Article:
Irvin M. Cushner Lectureship
In honor of Irvin M. Cushner, MD, MPH (1924-1986), the Association of Reproductive Health Professionals created the annual Cushner Lectureship that is awarded to a layperson, public figure, or health care professional. The lecture addresses a pressing current issue in the field of health care, especially as it may pertain to reproductive health and related public welfare issues. The presenter is someone who has raised public awareness of the issue and inspired public policy debate.
Dr. Cushner was an influential leader in the fields of modern reproductive health care and public health and a true champion of reproductive rights and social welfare in the United States. As a director of the Center for Social Studies in Human Reproduction in Baltimore, he helped develop the field of social obstetrics. The social aspects of reproductive health had previously been left out of the study of traditional obstetrics and gynecology. Dr. Cushner helped develop guidelines for the legalization of abortion in the state of Maryland and was active with many public welfare and health care institutions. He taught at Johns Hopkins University and UCLA, and served as deputy assistant secretary for population affairs for the U.S. Department of Health, Education, and Welfare.
Alan F. Guttmacher, MD (1898-1974), a champion of voluntary control of contraception and abortion rights, devoted his career to the social and medical welfare of women and minorities. An obstetrician/gynecologist, Dr. Guttmacher authorized the first paperback on birth control in 1961 and over the course of 40 years, wrote and revised a series of books demystifying pregnancy and childbirth. He was director of the department of Obstetrics and Gynecology at Mt. Sinai Hospital in New York City, and served as president of the Planned Parenthood® Federation of America and chairman of International Planned Parenthood® Federation of America’s Medical Committee. With his strong leadership and conviction, he was able to exert considerable influence on public policy decision-makers in Washington. Known as a humanist with a strong social consciousness, Dr. Guttmacher saw medicine as a profession that should contribute to the solution of society’s problems.
In his honor, ARHP has created the annual Alan F. Guttmacher Lectureship, which is awarded to a health care provider or scientist who has been a major contributor to the field of reproductive health. The lecture addresses a major scientific advancement that has significant reproductive health resonance in both the scientific and medical communities.
The Conference Ambassador Scholarship provides funds for students in clinical education programs to attend ARHP’s annual Reproductive Health clinical conference. Members of ARHP’s Emeritus Board recognize that the students who attend Reproductive Health and benefit from its critical outcomes represent a fraction of the students currently enrolled in health professions training programs. These ARHP leaders have created this scholarship as a means to extend the valuable skills and knowledge gained by Reproductive attendees to a broad audience of students and reproductive health professionals.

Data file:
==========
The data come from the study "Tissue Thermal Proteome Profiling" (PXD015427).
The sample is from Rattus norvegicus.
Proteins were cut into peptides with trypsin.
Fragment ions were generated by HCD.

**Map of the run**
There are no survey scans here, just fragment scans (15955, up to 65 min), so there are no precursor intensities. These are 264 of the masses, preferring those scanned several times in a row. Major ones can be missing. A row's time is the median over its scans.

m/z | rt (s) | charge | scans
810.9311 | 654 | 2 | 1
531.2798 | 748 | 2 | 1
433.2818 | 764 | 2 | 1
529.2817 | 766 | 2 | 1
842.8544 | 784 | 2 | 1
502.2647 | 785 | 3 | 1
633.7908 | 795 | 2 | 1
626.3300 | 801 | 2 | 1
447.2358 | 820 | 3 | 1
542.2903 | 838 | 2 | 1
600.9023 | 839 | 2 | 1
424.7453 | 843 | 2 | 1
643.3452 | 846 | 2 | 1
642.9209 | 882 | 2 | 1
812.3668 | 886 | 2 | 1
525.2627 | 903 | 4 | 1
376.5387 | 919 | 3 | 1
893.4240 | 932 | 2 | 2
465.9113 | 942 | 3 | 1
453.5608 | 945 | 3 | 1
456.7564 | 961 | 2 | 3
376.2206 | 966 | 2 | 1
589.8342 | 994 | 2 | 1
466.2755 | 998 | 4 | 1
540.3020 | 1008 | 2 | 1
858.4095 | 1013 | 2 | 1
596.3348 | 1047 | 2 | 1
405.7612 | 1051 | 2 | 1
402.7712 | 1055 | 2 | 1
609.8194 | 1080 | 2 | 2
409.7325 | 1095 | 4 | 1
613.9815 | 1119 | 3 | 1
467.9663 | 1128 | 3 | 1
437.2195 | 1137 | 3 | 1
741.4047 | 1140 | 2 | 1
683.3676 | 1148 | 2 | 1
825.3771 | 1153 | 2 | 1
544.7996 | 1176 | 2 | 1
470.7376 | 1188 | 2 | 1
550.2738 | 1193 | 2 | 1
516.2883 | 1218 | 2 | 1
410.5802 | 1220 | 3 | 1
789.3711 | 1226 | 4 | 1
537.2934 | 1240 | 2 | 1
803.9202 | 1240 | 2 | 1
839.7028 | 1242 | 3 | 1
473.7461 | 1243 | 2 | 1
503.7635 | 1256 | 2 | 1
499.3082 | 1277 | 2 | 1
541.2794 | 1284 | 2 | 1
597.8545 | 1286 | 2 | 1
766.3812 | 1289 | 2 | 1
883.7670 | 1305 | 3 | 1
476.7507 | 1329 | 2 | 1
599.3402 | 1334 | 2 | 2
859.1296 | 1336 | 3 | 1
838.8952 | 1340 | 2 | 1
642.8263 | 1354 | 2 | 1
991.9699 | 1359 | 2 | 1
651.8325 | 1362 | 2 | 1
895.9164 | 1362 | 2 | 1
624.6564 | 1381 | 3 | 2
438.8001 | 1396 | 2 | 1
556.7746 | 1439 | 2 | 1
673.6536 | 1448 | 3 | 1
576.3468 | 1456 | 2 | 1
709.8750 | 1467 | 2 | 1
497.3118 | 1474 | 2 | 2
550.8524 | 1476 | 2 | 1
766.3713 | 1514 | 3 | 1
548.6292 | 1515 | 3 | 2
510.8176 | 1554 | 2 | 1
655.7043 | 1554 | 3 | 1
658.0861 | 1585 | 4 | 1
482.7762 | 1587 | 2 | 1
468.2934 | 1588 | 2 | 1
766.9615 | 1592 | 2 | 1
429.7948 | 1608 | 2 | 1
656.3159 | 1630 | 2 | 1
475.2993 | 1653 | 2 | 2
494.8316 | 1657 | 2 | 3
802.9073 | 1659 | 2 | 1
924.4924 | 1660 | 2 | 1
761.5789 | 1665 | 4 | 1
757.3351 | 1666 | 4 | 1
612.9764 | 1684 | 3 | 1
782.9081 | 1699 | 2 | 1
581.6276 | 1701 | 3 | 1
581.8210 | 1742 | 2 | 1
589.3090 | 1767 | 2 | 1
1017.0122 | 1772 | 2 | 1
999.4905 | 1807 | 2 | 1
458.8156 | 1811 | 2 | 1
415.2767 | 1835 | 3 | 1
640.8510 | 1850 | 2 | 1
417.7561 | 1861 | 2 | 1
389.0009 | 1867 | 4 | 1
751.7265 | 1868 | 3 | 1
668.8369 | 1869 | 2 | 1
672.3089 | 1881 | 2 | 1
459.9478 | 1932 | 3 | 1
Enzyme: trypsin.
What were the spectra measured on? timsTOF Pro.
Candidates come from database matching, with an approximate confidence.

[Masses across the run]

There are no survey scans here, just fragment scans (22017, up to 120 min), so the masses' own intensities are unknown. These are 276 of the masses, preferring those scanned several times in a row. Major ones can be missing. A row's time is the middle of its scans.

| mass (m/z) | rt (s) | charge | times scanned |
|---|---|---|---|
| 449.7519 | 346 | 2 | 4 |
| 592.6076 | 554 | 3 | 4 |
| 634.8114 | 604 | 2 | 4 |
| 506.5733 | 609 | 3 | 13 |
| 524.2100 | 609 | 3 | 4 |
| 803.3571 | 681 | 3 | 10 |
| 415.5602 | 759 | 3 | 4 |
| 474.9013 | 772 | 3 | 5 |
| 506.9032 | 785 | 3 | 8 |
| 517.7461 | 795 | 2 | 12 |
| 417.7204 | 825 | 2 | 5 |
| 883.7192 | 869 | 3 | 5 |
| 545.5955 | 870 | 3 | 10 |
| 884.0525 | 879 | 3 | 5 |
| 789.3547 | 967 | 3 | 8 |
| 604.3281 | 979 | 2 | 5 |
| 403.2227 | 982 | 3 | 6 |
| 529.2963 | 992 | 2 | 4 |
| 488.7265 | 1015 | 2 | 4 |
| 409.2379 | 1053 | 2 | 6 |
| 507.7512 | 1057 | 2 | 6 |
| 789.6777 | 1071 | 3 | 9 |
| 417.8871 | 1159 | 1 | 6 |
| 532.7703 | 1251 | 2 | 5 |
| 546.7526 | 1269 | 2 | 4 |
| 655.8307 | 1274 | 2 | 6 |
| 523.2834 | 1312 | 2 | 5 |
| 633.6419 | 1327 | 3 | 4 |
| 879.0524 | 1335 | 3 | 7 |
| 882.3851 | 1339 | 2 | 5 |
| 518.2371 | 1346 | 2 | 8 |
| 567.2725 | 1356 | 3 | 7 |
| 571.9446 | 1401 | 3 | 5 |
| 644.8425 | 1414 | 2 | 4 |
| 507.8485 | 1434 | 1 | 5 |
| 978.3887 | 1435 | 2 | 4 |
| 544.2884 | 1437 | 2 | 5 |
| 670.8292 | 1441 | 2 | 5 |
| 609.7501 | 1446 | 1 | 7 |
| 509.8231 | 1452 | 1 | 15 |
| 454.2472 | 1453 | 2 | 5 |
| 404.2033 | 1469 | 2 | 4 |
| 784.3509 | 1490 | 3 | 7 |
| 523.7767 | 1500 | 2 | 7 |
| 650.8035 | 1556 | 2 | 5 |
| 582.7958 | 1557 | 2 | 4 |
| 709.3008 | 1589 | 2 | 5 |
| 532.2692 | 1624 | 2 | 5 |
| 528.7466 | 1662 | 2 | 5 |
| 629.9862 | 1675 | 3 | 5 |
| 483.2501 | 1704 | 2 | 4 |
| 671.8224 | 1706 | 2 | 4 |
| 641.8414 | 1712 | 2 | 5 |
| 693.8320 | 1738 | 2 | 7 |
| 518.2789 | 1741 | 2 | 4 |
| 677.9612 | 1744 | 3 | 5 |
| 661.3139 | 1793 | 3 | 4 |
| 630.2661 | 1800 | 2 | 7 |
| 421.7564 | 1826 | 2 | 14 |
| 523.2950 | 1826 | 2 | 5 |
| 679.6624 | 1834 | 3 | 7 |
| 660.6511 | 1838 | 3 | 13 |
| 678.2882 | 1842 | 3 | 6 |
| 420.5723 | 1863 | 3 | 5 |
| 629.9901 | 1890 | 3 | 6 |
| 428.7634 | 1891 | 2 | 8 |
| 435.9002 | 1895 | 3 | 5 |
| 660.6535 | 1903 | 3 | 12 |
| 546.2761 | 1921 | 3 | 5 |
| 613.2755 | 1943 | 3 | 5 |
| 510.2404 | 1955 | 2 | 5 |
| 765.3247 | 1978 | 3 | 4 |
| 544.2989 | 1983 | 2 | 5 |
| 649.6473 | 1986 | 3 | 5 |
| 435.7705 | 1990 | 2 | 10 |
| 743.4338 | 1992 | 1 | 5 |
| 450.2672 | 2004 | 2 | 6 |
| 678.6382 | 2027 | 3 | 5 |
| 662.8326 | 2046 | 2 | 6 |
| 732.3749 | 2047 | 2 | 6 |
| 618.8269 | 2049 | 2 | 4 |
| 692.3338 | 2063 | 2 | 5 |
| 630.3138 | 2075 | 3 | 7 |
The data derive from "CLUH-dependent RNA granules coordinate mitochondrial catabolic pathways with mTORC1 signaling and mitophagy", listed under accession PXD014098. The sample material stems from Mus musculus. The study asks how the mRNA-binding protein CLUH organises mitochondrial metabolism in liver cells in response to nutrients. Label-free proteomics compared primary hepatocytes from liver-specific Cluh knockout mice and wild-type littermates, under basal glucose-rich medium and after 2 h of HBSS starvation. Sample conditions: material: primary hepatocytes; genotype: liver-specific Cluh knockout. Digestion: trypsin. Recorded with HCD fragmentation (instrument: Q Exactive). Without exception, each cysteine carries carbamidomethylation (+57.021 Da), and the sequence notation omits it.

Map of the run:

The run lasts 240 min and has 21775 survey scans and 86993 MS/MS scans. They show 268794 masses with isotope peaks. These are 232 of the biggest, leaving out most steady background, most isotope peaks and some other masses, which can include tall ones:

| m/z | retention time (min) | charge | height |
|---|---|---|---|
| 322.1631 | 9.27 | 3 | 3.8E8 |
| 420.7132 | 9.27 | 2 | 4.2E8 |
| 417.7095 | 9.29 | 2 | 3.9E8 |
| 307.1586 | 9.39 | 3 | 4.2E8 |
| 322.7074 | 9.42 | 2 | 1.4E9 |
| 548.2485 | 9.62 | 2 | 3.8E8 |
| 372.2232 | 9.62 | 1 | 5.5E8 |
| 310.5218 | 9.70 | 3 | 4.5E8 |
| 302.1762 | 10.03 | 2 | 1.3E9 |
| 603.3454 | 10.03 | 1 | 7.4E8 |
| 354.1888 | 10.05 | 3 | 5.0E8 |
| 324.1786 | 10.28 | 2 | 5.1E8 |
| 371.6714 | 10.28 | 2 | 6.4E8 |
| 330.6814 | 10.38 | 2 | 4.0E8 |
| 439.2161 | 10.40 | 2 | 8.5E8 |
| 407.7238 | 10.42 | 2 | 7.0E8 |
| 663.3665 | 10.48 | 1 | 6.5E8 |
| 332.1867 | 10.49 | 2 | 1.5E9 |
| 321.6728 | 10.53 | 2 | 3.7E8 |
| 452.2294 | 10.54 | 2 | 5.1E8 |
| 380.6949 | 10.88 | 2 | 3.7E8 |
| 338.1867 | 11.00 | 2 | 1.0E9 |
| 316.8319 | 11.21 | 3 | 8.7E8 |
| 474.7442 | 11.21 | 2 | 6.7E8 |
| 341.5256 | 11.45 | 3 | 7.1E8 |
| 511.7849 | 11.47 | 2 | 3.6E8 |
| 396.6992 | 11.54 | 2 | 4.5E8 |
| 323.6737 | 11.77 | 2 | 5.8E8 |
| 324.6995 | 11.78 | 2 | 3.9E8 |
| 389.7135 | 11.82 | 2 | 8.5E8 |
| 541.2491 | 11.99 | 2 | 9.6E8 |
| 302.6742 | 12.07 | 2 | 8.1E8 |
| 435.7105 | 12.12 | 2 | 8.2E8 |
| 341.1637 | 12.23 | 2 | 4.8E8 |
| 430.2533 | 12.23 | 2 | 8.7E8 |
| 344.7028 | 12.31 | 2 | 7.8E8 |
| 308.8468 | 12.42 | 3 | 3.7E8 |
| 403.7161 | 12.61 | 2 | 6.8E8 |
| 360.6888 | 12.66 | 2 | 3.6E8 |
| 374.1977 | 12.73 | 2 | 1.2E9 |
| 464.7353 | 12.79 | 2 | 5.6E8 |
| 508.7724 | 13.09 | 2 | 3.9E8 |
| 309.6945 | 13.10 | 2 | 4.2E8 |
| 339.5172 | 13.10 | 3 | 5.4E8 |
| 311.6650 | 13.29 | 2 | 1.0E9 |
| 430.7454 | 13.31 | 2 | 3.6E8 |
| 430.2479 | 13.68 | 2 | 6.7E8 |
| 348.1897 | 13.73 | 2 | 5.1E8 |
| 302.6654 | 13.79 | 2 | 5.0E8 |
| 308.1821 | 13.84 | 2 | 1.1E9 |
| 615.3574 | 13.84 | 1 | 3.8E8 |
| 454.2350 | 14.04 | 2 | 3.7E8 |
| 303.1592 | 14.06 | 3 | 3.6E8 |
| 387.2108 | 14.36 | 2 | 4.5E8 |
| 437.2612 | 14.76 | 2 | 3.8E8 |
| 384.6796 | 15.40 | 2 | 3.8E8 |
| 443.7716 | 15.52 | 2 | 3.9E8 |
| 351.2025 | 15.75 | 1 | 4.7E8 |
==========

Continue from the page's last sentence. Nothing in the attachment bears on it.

Gary Stewart, MD, MPH (1940-1999), was a leading international public health educator who was instrumental in promoting the concept that basic health and family planning are fundamental rights for everyone. He was a mentor to many public health professionals, particularly students, and strongly encouraged their growth in the field while nurturing their passion for family planning and reproductive health. Dr. Stewart was also a long-term member of the Association of Reproductive Health Professionals (ARHP) and a former member of its board of directors.
In his honor, the ARHP board created the annual Gary Stewart Scholarship for Research in Public Health. This award goes to an outstanding public health graduate student who is involved in conducting a significant research project that addresses a pressing current issue in the field of public health, especially as it may pertain to reproductive health, and related public
ARHP’s, board, staff, and member leadership join many in the reproductive health community in supporting the best possible scientific independence, integrity, and evidence-based public policies that improves life and health. In 2005, ARHP established its Preserving Core Values in Science Award to raise awareness about the interference of ideology and extreme partisanship in what should be evidence-based decision-making by government agencies, policymakers, non-profit and for profit organizations, academic institutions, and corporations.
When politics intersects with science, objectivity can be difficult to maintain. The challenge has only become greater as more areas of science have been turned into political battlegrounds. The Preserving Core Values in Science Award honors an individual who has raised public awareness about scientific integrity and its impact on policy decision making during the past year. ARHP’s Executive Committee selects the Core Values Award recipient in consultation with members, staff, and policy advisors. The Committee’s selection is based on based merit and national impact and may, at its discretion, elect not to make an award each year.